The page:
It’s completely okay to let go of a shell that no longer fits. I’ve grown as a coach. My tribe’s needs have changed with the times. All those “shoulds” and “supposed tos” that were filling my brain with worry and my heart with guilt applied to the old shell. Once I realized that, the “shoulds” melted away and my gears got back in motion.
I’m recycling the good stuff from the current program, waking up in the middle of the night full of ideas, and doing a ton of research to redesign the program. Yes, the launch will be a bit later than I had intended, but that’s okay because the renovation will be a huge improvement.
So where in your life might you be molting?
Even if you don’t think you are a procrastinator, this is a great TED talk by Tim Urban exploring what’s happening inside a procrastinator’s brain in wonderfully funny layman’s terms.
And if you are curious about motivation from a neuroscientist’s perspective, this interactive graphic from Harvard University can’t be beat. If I were to guess what was going in in my own brain when I was stuck, my bet is that there wasn’t much dopamine (wanting) or serotonin (liking) released when I thought about enrolling for my group program. Now that I’ve reframed the problem and given myself permission to build a new and improved shell, the serotonin and dopamine are flowing. My prefrontal cortex and substantia nigra are activated. I’m thinking, dreaming, planning, and moving forward once again.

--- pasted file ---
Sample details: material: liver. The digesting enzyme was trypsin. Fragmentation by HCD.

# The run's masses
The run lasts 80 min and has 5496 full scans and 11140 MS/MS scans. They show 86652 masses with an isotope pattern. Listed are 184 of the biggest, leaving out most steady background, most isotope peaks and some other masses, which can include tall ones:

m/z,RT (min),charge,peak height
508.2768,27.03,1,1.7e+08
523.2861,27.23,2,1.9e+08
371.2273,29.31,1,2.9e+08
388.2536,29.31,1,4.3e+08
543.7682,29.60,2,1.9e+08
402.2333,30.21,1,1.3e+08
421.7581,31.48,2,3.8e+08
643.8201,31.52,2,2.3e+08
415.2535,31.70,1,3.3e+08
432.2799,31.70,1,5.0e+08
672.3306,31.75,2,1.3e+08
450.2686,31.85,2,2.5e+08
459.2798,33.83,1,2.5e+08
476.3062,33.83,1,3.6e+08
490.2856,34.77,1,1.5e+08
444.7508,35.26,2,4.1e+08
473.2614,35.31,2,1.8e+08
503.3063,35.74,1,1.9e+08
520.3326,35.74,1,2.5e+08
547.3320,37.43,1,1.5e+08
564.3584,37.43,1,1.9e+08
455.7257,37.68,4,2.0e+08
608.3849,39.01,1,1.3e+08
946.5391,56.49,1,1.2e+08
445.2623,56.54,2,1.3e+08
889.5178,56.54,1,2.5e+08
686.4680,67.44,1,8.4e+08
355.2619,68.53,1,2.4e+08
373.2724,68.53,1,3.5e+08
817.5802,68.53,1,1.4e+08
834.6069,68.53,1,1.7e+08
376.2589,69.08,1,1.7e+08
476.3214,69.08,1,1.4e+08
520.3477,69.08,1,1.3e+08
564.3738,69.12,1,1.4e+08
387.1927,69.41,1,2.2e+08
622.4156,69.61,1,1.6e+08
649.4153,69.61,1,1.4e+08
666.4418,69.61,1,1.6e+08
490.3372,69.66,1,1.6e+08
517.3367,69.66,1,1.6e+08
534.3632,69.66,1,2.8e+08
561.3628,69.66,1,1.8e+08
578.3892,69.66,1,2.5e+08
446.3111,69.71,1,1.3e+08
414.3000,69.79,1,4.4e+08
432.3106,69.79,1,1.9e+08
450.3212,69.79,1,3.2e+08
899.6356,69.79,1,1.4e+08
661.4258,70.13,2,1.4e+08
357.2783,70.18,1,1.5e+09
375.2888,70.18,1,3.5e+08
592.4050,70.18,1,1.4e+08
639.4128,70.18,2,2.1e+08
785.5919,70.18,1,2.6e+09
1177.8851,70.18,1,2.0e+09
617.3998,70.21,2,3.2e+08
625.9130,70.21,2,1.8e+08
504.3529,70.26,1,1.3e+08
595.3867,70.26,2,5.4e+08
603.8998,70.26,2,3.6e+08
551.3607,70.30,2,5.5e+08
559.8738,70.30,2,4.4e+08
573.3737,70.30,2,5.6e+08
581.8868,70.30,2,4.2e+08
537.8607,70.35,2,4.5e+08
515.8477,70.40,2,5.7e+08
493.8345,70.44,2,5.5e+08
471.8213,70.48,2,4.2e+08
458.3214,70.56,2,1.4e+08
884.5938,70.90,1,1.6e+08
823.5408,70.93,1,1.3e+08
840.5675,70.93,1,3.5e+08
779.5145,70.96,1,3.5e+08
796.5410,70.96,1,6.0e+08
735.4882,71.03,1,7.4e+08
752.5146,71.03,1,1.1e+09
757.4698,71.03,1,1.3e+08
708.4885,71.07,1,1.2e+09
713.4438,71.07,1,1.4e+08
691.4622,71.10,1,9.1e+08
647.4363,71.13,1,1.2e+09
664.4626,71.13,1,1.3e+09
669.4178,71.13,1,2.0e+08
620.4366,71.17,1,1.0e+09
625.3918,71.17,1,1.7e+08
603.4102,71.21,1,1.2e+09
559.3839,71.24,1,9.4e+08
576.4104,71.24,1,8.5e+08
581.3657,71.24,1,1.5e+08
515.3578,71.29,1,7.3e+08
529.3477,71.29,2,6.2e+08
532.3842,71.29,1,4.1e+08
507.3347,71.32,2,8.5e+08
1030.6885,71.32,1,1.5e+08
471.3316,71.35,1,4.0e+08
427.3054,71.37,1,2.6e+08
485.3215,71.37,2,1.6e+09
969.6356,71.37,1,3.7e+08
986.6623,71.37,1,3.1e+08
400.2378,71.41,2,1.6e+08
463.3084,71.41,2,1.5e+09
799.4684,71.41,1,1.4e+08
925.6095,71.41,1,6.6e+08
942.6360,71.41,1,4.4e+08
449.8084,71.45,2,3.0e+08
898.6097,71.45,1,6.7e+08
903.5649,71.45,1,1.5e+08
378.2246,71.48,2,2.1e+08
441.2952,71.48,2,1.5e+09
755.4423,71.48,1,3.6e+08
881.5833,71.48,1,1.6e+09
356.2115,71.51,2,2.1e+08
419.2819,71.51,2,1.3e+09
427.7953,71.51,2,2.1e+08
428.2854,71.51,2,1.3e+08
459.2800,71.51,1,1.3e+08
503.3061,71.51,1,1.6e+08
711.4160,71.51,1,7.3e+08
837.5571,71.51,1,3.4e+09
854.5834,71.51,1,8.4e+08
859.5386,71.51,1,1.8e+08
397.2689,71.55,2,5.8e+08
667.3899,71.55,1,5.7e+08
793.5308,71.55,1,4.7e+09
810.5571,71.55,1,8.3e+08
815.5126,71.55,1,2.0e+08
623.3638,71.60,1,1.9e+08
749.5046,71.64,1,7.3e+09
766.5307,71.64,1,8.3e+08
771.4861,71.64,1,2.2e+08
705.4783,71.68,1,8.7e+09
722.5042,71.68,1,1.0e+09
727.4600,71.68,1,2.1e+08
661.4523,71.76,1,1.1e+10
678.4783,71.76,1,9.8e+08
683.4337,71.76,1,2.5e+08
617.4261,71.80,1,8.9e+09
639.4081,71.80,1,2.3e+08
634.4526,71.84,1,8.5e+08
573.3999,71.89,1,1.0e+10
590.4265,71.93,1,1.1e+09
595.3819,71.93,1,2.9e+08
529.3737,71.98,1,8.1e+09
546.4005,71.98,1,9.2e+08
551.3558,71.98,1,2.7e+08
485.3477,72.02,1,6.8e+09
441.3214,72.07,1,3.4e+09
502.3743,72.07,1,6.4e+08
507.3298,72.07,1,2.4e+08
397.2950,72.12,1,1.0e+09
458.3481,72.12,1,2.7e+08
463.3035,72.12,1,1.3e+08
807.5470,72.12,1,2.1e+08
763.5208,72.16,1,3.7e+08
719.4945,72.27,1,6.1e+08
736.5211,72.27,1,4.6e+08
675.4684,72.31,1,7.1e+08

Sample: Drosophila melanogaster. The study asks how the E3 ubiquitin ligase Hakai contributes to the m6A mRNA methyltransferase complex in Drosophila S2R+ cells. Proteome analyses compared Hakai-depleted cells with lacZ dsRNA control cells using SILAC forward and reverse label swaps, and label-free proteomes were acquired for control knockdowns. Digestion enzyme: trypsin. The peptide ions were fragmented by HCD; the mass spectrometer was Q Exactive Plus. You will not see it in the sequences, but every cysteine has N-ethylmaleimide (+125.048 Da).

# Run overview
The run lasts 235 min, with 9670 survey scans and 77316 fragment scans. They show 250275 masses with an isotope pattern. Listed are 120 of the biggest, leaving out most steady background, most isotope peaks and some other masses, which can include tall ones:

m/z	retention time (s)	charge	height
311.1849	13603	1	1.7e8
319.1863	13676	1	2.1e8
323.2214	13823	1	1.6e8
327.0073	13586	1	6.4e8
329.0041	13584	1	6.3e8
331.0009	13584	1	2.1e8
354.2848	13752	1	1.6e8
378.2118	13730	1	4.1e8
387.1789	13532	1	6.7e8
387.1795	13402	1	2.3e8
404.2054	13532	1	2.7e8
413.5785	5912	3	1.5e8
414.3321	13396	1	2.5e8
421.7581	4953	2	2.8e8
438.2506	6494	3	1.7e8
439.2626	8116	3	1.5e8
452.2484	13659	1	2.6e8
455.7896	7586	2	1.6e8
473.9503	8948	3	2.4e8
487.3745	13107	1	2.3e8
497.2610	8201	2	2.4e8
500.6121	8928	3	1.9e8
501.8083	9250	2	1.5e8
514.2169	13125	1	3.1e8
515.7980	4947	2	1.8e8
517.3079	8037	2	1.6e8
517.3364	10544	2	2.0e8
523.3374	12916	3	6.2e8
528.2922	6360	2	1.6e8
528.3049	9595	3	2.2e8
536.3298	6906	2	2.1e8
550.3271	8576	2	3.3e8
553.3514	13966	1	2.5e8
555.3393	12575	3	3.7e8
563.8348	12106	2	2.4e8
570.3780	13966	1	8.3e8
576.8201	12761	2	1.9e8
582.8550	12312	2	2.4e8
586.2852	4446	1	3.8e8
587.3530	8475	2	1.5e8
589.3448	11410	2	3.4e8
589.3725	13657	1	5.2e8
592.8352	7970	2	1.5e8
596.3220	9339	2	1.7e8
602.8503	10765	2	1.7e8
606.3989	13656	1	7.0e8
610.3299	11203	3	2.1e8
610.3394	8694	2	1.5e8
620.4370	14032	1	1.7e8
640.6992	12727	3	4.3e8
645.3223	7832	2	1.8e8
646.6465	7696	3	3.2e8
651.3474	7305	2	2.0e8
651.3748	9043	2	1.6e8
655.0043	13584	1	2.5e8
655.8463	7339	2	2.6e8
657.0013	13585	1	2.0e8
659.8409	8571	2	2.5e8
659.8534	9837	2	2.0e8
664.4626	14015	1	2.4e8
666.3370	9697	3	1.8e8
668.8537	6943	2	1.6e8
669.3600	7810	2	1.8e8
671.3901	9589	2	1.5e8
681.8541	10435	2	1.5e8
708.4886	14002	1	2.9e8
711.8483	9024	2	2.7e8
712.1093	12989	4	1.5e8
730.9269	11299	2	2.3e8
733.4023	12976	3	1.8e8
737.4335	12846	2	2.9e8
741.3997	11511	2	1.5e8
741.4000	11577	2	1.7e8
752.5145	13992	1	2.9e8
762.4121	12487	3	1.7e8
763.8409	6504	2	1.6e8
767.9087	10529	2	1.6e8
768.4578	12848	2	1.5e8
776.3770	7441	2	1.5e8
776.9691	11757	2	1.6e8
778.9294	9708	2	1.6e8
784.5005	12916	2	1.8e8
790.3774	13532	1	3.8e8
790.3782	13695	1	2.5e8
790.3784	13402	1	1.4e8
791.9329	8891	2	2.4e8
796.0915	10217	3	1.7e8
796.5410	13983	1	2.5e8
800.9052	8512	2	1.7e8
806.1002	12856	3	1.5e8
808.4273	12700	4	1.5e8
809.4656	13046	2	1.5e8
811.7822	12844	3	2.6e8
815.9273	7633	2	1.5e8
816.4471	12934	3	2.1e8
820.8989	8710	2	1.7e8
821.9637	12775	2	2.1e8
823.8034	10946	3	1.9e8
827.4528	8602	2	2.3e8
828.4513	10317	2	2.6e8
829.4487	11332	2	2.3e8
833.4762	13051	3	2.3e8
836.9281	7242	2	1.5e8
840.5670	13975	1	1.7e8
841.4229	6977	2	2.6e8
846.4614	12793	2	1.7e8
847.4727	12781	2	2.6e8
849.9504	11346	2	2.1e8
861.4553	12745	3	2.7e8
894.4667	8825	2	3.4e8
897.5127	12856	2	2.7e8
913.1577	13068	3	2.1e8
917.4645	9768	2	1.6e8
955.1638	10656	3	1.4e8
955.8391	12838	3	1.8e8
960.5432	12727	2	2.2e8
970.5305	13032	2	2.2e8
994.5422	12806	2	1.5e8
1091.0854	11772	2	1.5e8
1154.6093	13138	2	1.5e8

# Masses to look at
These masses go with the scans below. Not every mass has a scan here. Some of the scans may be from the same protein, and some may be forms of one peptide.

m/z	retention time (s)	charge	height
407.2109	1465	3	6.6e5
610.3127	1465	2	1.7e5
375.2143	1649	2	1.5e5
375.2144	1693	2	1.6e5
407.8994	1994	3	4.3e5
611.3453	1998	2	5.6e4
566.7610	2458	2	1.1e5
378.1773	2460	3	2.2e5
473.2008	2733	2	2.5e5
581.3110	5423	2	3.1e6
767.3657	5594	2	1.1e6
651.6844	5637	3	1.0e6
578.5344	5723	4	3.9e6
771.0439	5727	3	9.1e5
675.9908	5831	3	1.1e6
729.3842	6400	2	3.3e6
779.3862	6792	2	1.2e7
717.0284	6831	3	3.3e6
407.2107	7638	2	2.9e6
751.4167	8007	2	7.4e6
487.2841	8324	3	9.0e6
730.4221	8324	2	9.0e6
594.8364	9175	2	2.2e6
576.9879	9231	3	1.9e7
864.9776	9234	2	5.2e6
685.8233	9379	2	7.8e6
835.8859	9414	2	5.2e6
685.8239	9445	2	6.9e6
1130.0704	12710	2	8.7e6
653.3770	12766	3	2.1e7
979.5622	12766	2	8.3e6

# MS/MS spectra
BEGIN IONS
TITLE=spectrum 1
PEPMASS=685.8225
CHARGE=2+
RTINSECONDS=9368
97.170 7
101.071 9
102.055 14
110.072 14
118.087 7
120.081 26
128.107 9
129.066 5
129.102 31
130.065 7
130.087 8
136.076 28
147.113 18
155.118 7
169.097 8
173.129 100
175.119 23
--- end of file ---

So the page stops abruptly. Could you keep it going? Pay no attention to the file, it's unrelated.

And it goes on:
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If you consider yourself a rising leader with a strong do gooder streak, I’d love to talk to you in the next week or two. Pick a spot on my calendar HERE. The question I want to ask, the question that I’m redesigning Synergy around, is: "What didn’t anyone teach you on your path towards becoming a leader that you wish they had?" I'm thinking of basic things like setting boundaries on your time, email/todo list/calendar management, procrastination, and stress resilience. But also high level leadership skills like having difficult conversations, work-life balance, navigating risk and uncertainty, and dealing with imposter syndrome. What topics do you wish someone would offer professional development around that you can’t find elsewhere? What challenges or wishes does everyone in your role face, but never talk about? That’s what the revamped Synergy 2.0 will be structured around. If you volunteer to help me with my research, then please allow me to offer you a gift of service in return -- some free coaching, support for your team or organization, advice, or you tell me!
I’m pushing pause on active enrollment for Synergy until I complete my research. So far, I know that Synergy 2.0 will have multiple ways to participate with options for online videos, Q&A sessions, a mastermind group, and/or one-on-one coaching depending on your needs. Moreover, some parts of it will be completely free, no strings attached. Right now, I’m imagining a January 2022 start, but might shift depending on how long the redesign takes. If you want to be the first to learn about the new program, then send an email to firstname.lastname@example.org with “Synergy 2.0 Waitlist” in the subject line or subscribe to my newsletter!